In the months before former Minneapolis police officer Derek Chauvin’s murder trial for the killing of George Floyd, federal authorities warned local officials to beware of potential cyberattacks on government and court computer systems, and the possibility of white supremacist groups traveling to the Twin Cities area to incite racial violence,
The warnings, which were laid out in a series of internal intelligence briefings, also cautioned about potential threats during other high-profile court cases, including the state and federal trials in early 2022 for the other three officers charged with aiding and abetting Floyd’s murder.
“White Supremacist Extremists (WSEs) could emerge and exploit otherwise peaceful protests to engage in violence against law enforcement and others involved in First Amendment-protected activity,” said one briefing, which like others reviewed by the Star Tribune was labeled secret, but declassified.
A separate assessment concluded that “it is very likely Minnesota law enforcement and government agencies will face an increased threat of being targeted by cyber actors during the trial period.”
The declassified briefings were produced using intelligence from the local FBI office, Hennepin County Sheriff’s Office and the Minnesota Fusion Center, part of the state’s Public Safety Department. They offer the first inside look into how state and federal law enforcement fielded potential threats for the historic trial less than a year after riots engulfed the city.
Through Chauvin’s six-week trial, Minneapolis saw an unprecedented level of security. Hundreds of law enforcement officers were deployed, along with National Guard troops, and the downtown courthouse was turned into a fortress of razor wire fencing and concrete barriers. State lawmakers passed an emergency $7.8 million funding package before the trial to help cover the extra security costs. In all, Hennepin County spent $3.7 million on courthouse security, worker salaries and other trial-related expenses.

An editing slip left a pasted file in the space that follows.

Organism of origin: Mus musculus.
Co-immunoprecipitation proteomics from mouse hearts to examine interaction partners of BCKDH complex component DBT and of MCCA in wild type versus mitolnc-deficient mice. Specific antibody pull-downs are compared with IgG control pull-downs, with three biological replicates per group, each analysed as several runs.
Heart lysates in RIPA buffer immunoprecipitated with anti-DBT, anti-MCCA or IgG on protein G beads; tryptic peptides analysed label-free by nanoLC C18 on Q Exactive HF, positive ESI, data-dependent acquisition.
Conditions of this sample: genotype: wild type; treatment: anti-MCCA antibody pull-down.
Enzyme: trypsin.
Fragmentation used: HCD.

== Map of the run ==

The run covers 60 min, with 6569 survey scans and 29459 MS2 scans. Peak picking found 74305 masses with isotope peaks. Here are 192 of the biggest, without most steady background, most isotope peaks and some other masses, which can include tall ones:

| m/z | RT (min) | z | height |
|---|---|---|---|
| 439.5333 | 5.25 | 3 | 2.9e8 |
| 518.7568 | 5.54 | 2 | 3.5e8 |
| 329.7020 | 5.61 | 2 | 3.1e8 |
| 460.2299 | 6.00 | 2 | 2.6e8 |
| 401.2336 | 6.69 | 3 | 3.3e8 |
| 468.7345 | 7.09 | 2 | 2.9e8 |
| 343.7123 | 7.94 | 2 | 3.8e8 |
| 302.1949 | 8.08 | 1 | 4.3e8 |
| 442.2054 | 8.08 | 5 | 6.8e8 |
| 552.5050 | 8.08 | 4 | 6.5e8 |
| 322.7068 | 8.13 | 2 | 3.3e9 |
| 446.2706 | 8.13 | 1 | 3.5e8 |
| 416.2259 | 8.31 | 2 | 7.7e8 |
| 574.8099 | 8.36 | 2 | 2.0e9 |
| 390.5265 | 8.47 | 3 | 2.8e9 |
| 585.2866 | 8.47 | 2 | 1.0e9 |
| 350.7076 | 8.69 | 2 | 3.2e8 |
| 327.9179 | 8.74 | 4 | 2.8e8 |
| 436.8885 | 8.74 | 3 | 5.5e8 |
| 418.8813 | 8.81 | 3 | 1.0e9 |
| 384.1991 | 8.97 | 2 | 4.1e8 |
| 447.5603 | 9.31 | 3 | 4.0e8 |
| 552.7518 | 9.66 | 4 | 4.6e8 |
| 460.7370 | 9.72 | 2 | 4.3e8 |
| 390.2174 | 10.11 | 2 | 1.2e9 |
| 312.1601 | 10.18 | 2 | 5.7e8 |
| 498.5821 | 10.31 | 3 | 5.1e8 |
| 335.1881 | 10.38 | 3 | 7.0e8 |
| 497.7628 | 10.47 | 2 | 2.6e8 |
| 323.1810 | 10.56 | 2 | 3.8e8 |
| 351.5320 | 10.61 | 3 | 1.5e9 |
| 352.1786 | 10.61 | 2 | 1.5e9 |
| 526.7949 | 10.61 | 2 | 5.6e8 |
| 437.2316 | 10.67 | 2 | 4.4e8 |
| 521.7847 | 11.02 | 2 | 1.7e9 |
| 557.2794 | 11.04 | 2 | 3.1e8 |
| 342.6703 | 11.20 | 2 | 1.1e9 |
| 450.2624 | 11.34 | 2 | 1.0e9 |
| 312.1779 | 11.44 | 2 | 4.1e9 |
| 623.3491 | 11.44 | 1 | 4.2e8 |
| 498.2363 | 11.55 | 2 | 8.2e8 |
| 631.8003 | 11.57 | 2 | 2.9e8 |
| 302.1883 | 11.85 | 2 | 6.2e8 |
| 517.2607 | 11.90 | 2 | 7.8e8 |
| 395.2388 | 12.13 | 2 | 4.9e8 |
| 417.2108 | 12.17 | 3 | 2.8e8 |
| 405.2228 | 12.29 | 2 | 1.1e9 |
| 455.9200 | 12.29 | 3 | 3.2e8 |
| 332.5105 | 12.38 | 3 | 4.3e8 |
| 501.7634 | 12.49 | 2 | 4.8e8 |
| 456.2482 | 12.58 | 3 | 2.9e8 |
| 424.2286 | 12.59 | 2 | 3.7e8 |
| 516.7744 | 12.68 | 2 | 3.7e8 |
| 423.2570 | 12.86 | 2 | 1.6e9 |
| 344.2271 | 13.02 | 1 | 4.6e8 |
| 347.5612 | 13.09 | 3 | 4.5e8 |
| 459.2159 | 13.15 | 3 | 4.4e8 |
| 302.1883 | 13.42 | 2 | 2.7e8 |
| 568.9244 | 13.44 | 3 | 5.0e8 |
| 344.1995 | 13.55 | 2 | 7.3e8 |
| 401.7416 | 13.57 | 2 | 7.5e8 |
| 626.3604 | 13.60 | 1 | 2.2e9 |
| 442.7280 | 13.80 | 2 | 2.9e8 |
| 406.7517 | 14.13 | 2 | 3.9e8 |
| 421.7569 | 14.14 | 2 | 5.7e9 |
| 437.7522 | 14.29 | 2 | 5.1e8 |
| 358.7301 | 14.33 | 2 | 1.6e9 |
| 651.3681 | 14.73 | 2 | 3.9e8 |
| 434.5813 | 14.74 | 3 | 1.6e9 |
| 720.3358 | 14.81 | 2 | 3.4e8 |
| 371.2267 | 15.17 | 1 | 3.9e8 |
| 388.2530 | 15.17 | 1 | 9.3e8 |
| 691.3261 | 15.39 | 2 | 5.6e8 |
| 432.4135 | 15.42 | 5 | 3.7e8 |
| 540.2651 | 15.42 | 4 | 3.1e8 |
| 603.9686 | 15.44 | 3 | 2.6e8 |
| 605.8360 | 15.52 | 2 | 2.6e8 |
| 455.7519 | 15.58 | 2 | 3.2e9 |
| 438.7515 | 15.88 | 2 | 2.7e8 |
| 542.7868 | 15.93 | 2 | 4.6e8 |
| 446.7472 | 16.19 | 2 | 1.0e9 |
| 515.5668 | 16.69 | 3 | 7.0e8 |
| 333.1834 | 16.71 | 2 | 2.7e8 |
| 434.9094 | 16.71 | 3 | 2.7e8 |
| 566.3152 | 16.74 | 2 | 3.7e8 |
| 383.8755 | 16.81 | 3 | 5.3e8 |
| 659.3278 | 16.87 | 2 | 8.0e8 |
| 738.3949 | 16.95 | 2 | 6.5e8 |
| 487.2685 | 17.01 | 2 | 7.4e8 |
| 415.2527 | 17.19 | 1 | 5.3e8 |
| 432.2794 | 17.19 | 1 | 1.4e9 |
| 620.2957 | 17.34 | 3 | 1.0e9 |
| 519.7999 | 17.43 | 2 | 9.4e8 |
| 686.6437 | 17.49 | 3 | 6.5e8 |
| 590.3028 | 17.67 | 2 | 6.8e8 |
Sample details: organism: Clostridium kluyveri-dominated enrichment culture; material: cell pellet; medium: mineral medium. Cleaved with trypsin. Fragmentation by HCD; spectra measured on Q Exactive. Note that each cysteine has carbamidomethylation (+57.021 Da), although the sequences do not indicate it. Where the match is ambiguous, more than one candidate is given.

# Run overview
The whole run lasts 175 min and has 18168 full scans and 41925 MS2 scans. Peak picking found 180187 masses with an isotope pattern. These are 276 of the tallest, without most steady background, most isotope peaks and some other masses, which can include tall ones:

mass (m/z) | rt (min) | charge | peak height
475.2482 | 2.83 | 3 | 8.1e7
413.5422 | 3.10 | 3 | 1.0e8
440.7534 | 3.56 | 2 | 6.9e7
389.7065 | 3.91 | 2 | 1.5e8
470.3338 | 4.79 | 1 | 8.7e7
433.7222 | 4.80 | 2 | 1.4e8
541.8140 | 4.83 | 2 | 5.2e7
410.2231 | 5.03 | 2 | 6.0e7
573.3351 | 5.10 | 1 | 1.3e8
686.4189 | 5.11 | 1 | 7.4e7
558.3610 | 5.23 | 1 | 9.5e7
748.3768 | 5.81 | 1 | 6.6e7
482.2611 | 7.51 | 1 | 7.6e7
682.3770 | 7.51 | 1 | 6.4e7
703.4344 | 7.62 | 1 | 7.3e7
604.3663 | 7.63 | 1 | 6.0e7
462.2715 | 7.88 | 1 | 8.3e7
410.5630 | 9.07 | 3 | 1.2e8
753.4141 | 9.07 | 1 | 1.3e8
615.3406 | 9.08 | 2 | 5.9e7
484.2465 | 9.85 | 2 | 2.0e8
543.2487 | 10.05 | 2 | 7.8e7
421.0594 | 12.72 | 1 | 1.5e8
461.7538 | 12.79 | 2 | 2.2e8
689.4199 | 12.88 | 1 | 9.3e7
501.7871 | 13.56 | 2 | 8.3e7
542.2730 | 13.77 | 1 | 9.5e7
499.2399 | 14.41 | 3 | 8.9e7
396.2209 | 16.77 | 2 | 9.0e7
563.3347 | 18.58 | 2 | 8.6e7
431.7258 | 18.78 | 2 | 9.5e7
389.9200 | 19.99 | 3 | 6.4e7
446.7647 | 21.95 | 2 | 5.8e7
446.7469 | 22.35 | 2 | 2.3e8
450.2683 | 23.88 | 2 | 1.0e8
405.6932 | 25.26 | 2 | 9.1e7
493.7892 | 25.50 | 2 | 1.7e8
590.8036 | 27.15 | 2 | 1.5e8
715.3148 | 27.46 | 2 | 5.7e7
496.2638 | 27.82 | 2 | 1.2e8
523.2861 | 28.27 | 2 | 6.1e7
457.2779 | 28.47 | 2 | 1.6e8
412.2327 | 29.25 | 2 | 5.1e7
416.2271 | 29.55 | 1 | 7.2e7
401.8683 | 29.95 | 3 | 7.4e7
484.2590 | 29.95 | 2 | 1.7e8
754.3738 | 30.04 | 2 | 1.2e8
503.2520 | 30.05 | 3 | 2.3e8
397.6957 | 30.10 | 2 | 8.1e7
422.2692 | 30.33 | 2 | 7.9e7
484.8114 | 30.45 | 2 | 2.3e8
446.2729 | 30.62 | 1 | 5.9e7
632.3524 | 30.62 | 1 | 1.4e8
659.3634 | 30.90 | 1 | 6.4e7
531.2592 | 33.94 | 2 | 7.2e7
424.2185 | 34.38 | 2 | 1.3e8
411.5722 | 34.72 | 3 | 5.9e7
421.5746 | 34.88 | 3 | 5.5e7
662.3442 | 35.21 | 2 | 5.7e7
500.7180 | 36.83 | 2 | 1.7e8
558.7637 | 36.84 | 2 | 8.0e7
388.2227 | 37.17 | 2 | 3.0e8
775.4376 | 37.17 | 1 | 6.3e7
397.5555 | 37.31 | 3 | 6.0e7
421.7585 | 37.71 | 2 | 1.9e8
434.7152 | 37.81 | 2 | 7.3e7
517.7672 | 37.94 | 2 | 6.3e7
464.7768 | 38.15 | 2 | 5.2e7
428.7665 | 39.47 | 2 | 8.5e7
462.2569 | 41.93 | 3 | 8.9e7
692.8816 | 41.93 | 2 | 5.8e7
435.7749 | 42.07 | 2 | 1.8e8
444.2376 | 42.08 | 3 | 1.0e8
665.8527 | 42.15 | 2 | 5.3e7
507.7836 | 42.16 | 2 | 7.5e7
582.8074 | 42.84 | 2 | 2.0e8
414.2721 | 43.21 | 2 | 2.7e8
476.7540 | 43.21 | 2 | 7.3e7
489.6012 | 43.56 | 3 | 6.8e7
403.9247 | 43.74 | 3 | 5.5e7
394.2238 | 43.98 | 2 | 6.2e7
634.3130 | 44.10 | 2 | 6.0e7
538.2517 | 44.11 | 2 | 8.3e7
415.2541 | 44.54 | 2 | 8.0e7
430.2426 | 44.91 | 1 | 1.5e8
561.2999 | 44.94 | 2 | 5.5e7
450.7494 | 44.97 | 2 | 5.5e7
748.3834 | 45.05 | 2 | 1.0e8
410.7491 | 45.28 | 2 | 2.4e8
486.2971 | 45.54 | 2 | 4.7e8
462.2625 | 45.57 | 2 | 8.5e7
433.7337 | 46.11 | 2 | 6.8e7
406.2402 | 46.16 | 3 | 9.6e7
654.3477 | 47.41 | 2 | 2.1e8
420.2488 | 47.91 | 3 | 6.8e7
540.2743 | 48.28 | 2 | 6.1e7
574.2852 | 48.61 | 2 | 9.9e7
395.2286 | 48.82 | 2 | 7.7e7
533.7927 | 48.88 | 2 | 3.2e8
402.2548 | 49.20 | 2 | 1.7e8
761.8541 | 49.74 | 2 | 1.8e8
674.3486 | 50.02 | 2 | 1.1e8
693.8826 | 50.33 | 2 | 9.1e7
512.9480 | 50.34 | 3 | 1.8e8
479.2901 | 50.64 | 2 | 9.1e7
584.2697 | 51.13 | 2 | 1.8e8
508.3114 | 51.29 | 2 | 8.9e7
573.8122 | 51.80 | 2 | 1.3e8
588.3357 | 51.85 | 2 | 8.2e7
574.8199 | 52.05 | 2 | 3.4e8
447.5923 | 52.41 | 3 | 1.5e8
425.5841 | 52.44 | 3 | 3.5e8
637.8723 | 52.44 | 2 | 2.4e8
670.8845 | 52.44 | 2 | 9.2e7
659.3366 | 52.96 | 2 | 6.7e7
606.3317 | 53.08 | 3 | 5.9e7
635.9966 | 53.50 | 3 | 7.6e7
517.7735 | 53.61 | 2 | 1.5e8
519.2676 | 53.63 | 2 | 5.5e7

But the trial didn’t bring the kind of unrest that followed Floyd’s death, and it is unclear whether any of potential threats mentioned in the briefings materialized. Still, authorities cautioned that the “diverse threat of domestic terrorism could persist through upcoming trials,” according to one briefing.
Another briefing cautioned against additional threats that could include “malicious cyber actors targeting Minnesota state and local networks, or Foreign Intelligence Entities (FIE) conducting targeted collection and surveillance operations.”
The city experienced a surge of cyberattacks in the wake of Floyd’s murder “led by hacktivist groups, but not during the trial in the spring of 2021,” city officials said in a statement.
“The threat landscape is evolving locally in the United States and globally around the world. We have seen an increase in ransomware, crypto-mining, denial-of-service attacks and malware infections over the last few years. The City of Minneapolis is constantly evolving its use of cybersecurity technology and practices to deal with cyber-attacks,” the statement read.
In an internal report, federal authorities said they anticipated the potential for “malicious cyber activities” in the form of denial-of-service attacks against government networks, website “defacements” and “doxxing,” which involves publishing a person’s personal information online.
One state official told federal authorities that in the days after Floyd’s death “unidentified malicious actors” caused outages statewide of emergency communication systems by employing directed denial of service attacks. In these so-called DDoS attacks, hackers funnel traffic toward a website until it becomes overwhelmed, according to an internal document.
A Department of Homeland Security report in December 2020 concluded that while there was no “specific, credible reporting indicating domestic terrorists” were planning attacks against critical infrastructure or law enforcement, authorities remained “concerned about the potential for (domestic terrorists) to incite or commit violence with little to no warning” in the buildup to and during the Chauvin trial.